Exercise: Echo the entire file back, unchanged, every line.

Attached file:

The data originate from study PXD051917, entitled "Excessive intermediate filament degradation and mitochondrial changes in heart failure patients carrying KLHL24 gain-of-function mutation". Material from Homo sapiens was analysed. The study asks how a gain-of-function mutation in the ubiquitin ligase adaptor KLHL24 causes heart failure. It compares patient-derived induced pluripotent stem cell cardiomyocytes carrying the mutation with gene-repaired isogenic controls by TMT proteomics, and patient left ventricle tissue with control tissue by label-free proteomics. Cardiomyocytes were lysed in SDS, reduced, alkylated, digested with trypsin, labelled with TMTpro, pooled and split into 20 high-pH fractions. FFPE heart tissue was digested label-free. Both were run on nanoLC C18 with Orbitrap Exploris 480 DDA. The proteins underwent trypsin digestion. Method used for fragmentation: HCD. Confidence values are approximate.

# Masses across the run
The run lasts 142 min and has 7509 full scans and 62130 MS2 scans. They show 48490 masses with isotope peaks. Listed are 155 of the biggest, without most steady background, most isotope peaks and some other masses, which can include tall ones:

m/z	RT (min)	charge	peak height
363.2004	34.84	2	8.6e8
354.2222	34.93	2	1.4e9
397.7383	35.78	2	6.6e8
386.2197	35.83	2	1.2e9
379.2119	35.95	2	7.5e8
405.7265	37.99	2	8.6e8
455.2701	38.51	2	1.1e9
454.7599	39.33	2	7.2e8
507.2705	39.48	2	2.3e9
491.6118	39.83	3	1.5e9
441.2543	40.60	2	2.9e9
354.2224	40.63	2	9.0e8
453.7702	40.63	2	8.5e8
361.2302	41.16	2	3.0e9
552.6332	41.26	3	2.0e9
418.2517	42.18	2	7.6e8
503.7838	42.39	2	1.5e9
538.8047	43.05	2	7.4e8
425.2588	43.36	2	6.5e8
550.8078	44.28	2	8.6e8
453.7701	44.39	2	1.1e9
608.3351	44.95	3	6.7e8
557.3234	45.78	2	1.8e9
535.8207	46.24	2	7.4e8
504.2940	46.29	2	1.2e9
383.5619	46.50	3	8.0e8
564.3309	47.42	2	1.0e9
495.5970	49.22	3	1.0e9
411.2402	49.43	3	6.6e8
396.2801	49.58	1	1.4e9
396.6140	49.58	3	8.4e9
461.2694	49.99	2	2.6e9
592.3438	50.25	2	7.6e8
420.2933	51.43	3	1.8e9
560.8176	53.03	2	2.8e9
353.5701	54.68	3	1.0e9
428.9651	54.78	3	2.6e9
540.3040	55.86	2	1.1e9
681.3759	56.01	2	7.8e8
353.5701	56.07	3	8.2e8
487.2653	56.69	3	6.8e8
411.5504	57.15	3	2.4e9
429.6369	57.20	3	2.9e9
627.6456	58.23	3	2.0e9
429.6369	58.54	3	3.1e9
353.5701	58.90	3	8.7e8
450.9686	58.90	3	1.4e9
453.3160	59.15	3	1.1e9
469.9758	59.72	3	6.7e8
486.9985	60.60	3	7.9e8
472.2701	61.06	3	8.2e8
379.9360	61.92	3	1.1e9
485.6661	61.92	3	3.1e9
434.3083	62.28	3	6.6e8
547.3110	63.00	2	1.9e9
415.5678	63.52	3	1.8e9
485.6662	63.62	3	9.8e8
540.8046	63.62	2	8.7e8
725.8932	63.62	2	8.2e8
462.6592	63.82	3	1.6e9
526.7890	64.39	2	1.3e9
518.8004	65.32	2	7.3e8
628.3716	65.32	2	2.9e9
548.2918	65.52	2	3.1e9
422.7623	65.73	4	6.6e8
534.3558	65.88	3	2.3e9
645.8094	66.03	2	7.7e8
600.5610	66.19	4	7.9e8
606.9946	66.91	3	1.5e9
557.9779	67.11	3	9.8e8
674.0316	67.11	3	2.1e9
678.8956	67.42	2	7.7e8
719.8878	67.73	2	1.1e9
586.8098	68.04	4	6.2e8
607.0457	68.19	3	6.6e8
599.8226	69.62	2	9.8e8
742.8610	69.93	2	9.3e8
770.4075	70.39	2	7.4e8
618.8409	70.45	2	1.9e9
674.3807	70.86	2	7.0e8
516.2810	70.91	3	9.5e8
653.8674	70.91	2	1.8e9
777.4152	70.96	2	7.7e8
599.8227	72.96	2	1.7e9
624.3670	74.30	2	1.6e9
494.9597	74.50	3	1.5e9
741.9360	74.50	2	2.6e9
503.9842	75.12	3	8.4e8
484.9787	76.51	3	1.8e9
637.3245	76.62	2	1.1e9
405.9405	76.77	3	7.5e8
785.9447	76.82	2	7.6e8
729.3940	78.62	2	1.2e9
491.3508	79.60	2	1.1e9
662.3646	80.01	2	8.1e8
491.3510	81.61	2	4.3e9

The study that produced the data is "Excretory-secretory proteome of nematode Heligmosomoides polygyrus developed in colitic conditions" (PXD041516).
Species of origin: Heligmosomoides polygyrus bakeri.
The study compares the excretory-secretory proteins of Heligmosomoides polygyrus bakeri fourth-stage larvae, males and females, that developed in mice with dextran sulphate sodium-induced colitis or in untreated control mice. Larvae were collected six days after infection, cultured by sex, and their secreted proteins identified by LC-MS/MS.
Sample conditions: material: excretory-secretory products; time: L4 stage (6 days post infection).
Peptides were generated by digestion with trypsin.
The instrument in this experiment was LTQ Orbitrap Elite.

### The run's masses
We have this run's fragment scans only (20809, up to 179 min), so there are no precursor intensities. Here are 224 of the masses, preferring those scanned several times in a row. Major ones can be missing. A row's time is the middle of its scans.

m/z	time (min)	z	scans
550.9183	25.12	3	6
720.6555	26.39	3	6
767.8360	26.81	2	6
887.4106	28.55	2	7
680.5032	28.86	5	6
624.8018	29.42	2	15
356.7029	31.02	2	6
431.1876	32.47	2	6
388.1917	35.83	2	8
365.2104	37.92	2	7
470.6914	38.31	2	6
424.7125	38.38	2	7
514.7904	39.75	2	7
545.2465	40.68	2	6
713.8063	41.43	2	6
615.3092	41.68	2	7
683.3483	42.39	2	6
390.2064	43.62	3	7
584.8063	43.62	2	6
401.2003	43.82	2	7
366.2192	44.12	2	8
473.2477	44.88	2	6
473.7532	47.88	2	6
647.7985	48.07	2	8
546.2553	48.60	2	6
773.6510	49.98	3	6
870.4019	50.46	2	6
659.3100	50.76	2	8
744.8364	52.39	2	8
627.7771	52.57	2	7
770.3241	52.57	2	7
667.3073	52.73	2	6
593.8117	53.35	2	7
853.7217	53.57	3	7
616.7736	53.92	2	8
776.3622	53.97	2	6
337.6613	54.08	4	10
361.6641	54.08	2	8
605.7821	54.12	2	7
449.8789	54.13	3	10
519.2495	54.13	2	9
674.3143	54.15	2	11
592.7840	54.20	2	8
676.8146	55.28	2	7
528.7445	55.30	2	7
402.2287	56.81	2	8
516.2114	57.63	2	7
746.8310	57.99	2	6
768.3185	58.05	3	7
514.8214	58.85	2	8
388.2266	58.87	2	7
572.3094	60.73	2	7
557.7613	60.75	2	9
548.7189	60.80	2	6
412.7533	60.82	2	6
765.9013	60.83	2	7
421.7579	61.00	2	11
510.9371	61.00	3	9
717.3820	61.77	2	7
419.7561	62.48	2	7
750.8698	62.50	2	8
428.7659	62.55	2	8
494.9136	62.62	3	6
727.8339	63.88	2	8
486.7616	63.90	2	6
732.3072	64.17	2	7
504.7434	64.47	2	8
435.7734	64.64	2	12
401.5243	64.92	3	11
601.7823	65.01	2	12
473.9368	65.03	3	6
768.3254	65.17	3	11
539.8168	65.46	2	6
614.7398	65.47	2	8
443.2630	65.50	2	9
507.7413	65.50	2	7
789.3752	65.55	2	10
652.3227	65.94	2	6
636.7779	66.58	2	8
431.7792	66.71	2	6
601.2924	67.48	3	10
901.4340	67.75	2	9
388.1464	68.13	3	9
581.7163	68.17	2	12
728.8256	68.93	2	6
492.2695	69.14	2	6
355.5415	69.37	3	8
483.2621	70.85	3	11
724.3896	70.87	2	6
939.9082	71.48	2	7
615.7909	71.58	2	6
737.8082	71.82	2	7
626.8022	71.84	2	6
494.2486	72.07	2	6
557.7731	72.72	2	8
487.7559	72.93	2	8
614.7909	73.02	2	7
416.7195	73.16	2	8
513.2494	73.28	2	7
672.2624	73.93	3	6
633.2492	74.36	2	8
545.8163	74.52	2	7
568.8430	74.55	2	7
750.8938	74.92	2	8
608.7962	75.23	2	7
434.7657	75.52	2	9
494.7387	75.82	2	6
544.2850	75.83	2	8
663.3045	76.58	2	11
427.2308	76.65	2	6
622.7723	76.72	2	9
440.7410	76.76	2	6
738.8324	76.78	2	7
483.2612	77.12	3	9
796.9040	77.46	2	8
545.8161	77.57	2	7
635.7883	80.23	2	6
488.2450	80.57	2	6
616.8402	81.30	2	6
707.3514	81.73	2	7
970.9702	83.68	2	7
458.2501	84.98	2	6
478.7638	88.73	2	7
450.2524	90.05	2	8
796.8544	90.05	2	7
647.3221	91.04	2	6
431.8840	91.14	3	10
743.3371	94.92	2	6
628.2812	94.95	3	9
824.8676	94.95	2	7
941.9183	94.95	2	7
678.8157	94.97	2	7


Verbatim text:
The data originate from study PXD051917, entitled "Excessive intermediate filament degradation and mitochondrial changes in heart failure patients carrying KLHL24 gain-of-function mutation". Material from Homo sapiens was analysed. The study asks how a gain-of-function mutation in the ubiquitin ligase adaptor KLHL24 causes heart failure. It compares patient-derived induced pluripotent stem cell cardiomyocytes carrying the mutation with gene-repaired isogenic controls by TMT proteomics, and patient left ventricle tissue with control tissue by label-free proteomics. Cardiomyocytes were lysed in SDS, reduced, alkylated, digested with trypsin, labelled with TMTpro, pooled and split into 20 high-pH fractions. FFPE heart tissue was digested label-free. Both were run on nanoLC C18 with Orbitrap Exploris 480 DDA. The proteins underwent trypsin digestion. Method used for fragmentation: HCD. Confidence values are approximate.

# Masses across the run
The run lasts 142 min and has 7509 full scans and 62130 MS2 scans. They show 48490 masses with isotope peaks. Listed are 155 of the biggest, without most steady background, most isotope peaks and some other masses, which can include tall ones:

m/z	RT (min)	charge	peak height
363.2004	34.84	2	8.6e8
354.2222	34.93	2	1.4e9
397.7383	35.78	2	6.6e8
386.2197	35.83	2	1.2e9
379.2119	35.95	2	7.5e8
405.7265	37.99	2	8.6e8
455.2701	38.51	2	1.1e9
454.7599	39.33	2	7.2e8
507.2705	39.48	2	2.3e9
491.6118	39.83	3	1.5e9
441.2543	40.60	2	2.9e9
354.2224	40.63	2	9.0e8
453.7702	40.63	2	8.5e8
361.2302	41.16	2	3.0e9
552.6332	41.26	3	2.0e9
418.2517	42.18	2	7.6e8
503.7838	42.39	2	1.5e9
538.8047	43.05	2	7.4e8
425.2588	43.36	2	6.5e8
550.8078	44.28	2	8.6e8
453.7701	44.39	2	1.1e9
608.3351	44.95	3	6.7e8
557.3234	45.78	2	1.8e9
535.8207	46.24	2	7.4e8
504.2940	46.29	2	1.2e9
383.5619	46.50	3	8.0e8
564.3309	47.42	2	1.0e9
495.5970	49.22	3	1.0e9
411.2402	49.43	3	6.6e8
396.2801	49.58	1	1.4e9
396.6140	49.58	3	8.4e9
461.2694	49.99	2	2.6e9
592.3438	50.25	2	7.6e8
420.2933	51.43	3	1.8e9
560.8176	53.03	2	2.8e9
353.5701	54.68	3	1.0e9
428.9651	54.78	3	2.6e9
540.3040	55.86	2	1.1e9
681.3759	56.01	2	7.8e8
353.5701	56.07	3	8.2e8
487.2653	56.69	3	6.8e8
411.5504	57.15	3	2.4e9
429.6369	57.20	3	2.9e9
627.6456	58.23	3	2.0e9
429.6369	58.54	3	3.1e9
353.5701	58.90	3	8.7e8
450.9686	58.90	3	1.4e9
453.3160	59.15	3	1.1e9
469.9758	59.72	3	6.7e8
486.9985	60.60	3	7.9e8
472.2701	61.06	3	8.2e8
379.9360	61.92	3	1.1e9
485.6661	61.92	3	3.1e9
434.3083	62.28	3	6.6e8
547.3110	63.00	2	1.9e9
415.5678	63.52	3	1.8e9
485.6662	63.62	3	9.8e8
540.8046	63.62	2	8.7e8
725.8932	63.62	2	8.2e8
462.6592	63.82	3	1.6e9
526.7890	64.39	2	1.3e9
518.8004	65.32	2	7.3e8
628.3716	65.32	2	2.9e9
548.2918	65.52	2	3.1e9
422.7623	65.73	4	6.6e8
534.3558	65.88	3	2.3e9
645.8094	66.03	2	7.7e8
600.5610	66.19	4	7.9e8
606.9946	66.91	3	1.5e9
557.9779	67.11	3	9.8e8
674.0316	67.11	3	2.1e9
678.8956	67.42	2	7.7e8
719.8878	67.73	2	1.1e9
586.8098	68.04	4	6.2e8
607.0457	68.19	3	6.6e8
599.8226	69.62	2	9.8e8
742.8610	69.93	2	9.3e8
770.4075	70.39	2	7.4e8
618.8409	70.45	2	1.9e9
674.3807	70.86	2	7.0e8
516.2810	70.91	3	9.5e8
653.8674	70.91	2	1.8e9
777.4152	70.96	2	7.7e8
599.8227	72.96	2	1.7e9
624.3670	74.30	2	1.6e9
494.9597	74.50	3	1.5e9
741.9360	74.50	2	2.6e9
503.9842	75.12	3	8.4e8
484.9787	76.51	3	1.8e9
637.3245	76.62	2	1.1e9
405.9405	76.77	3	7.5e8
785.9447	76.82	2	7.6e8
729.3940	78.62	2	1.2e9
491.3508	79.60	2	1.1e9
662.3646	80.01	2	8.1e8
491.3510	81.61	2	4.3e9

The study that produced the data is "Excretory-secretory proteome of nematode Heligmosomoides polygyrus developed in colitic conditions" (PXD041516).
Species of origin: Heligmosomoides polygyrus bakeri.
The study compares the excretory-secretory proteins of Heligmosomoides polygyrus bakeri fourth-stage larvae, males and females, that developed in mice with dextran sulphate sodium-induced colitis or in untreated control mice. Larvae were collected six days after infection, cultured by sex, and their secreted proteins identified by LC-MS/MS.
Sample conditions: material: excretory-secretory products; time: L4 stage (6 days post infection).
Peptides were generated by digestion with trypsin.
The instrument in this experiment was LTQ Orbitrap Elite.

### The run's masses
We have this run's fragment scans only (20809, up to 179 min), so there are no precursor intensities. Here are 224 of the masses, preferring those scanned several times in a row. Major ones can be missing. A row's time is the middle of its scans.

m/z	time (min)	z	scans
550.9183	25.12	3	6
720.6555	26.39	3	6
767.8360	26.81	2	6
887.4106	28.55	2	7
680.5032	28.86	5	6
624.8018	29.42	2	15
356.7029	31.02	2	6
431.1876	32.47	2	6
388.1917	35.83	2	8
365.2104	37.92	2	7
470.6914	38.31	2	6
424.7125	38.38	2	7
514.7904	39.75	2	7
545.2465	40.68	2	6
713.8063	41.43	2	6
615.3092	41.68	2	7
683.3483	42.39	2	6
390.2064	43.62	3	7
584.8063	43.62	2	6
401.2003	43.82	2	7
366.2192	44.12	2	8
473.2477	44.88	2	6
473.7532	47.88	2	6
647.7985	48.07	2	8
546.2553	48.60	2	6
773.6510	49.98	3	6
870.4019	50.46	2	6
659.3100	50.76	2	8
744.8364	52.39	2	8
627.7771	52.57	2	7
770.3241	52.57	2	7
667.3073	52.73	2	6
593.8117	53.35	2	7
853.7217	53.57	3	7
616.7736	53.92	2	8
776.3622	53.97	2	6
337.6613	54.08	4	10
361.6641	54.08	2	8
605.7821	54.12	2	7
449.8789	54.13	3	10
519.2495	54.13	2	9
674.3143	54.15	2	11
592.7840	54.20	2	8
676.8146	55.28	2	7
528.7445	55.30	2	7
402.2287	56.81	2	8
516.2114	57.63	2	7
746.8310	57.99	2	6
768.3185	58.05	3	7
514.8214	58.85	2	8
388.2266	58.87	2	7
572.3094	60.73	2	7
557.7613	60.75	2	9
548.7189	60.80	2	6
412.7533	60.82	2	6
765.9013	60.83	2	7
421.7579	61.00	2	11
510.9371	61.00	3	9
717.3820	61.77	2	7
419.7561	62.48	2	7
750.8698	62.50	2	8
428.7659	62.55	2	8
494.9136	62.62	3	6
727.8339	63.88	2	8
486.7616	63.90	2	6
732.3072	64.17	2	7
504.7434	64.47	2	8
435.7734	64.64	2	12
401.5243	64.92	3	11
601.7823	65.01	2	12
473.9368	65.03	3	6
768.3254	65.17	3	11
539.8168	65.46	2	6
614.7398	65.47	2	8
443.2630	65.50	2	9
507.7413	65.50	2	7
789.3752	65.55	2	10
652.3227	65.94	2	6
636.7779	66.58	2	8
431.7792	66.71	2	6
601.2924	67.48	3	10
901.4340	67.75	2	9
388.1464	68.13	3	9
581.7163	68.17	2	12
728.8256	68.93	2	6
492.2695	69.14	2	6
355.5415	69.37	3	8
483.2621	70.85	3	11
724.3896	70.87	2	6
939.9082	71.48	2	7
615.7909	71.58	2	6
737.8082	71.82	2	7
626.8022	71.84	2	6
494.2486	72.07	2	6
557.7731	72.72	2	8
487.7559	72.93	2	8
614.7909	73.02	2	7
416.7195	73.16	2	8
513.2494	73.28	2	7
672.2624	73.93	3	6
633.2492	74.36	2	8
545.8163	74.52	2	7
568.8430	74.55	2	7
750.8938	74.92	2	8
608.7962	75.23	2	7
434.7657	75.52	2	9
494.7387	75.82	2	6
544.2850	75.83	2	8
663.3045	76.58	2	11
427.2308	76.65	2	6
622.7723	76.72	2	9
440.7410	76.76	2	6
738.8324	76.78	2	7
483.2612	77.12	3	9
796.9040	77.46	2	8
545.8161	77.57	2	7
635.7883	80.23	2	6
488.2450	80.57	2	6
616.8402	81.30	2	6
707.3514	81.73	2	7
970.9702	83.68	2	7
458.2501	84.98	2	6
478.7638	88.73	2	7
450.2524	90.05	2	8
796.8544	90.05	2	7
647.3221	91.04	2	6
431.8840	91.14	3	10
743.3371	94.92	2	6
628.2812	94.95	3	9
824.8676	94.95	2	7
941.9183	94.95	2	7
678.8157	94.97	2	7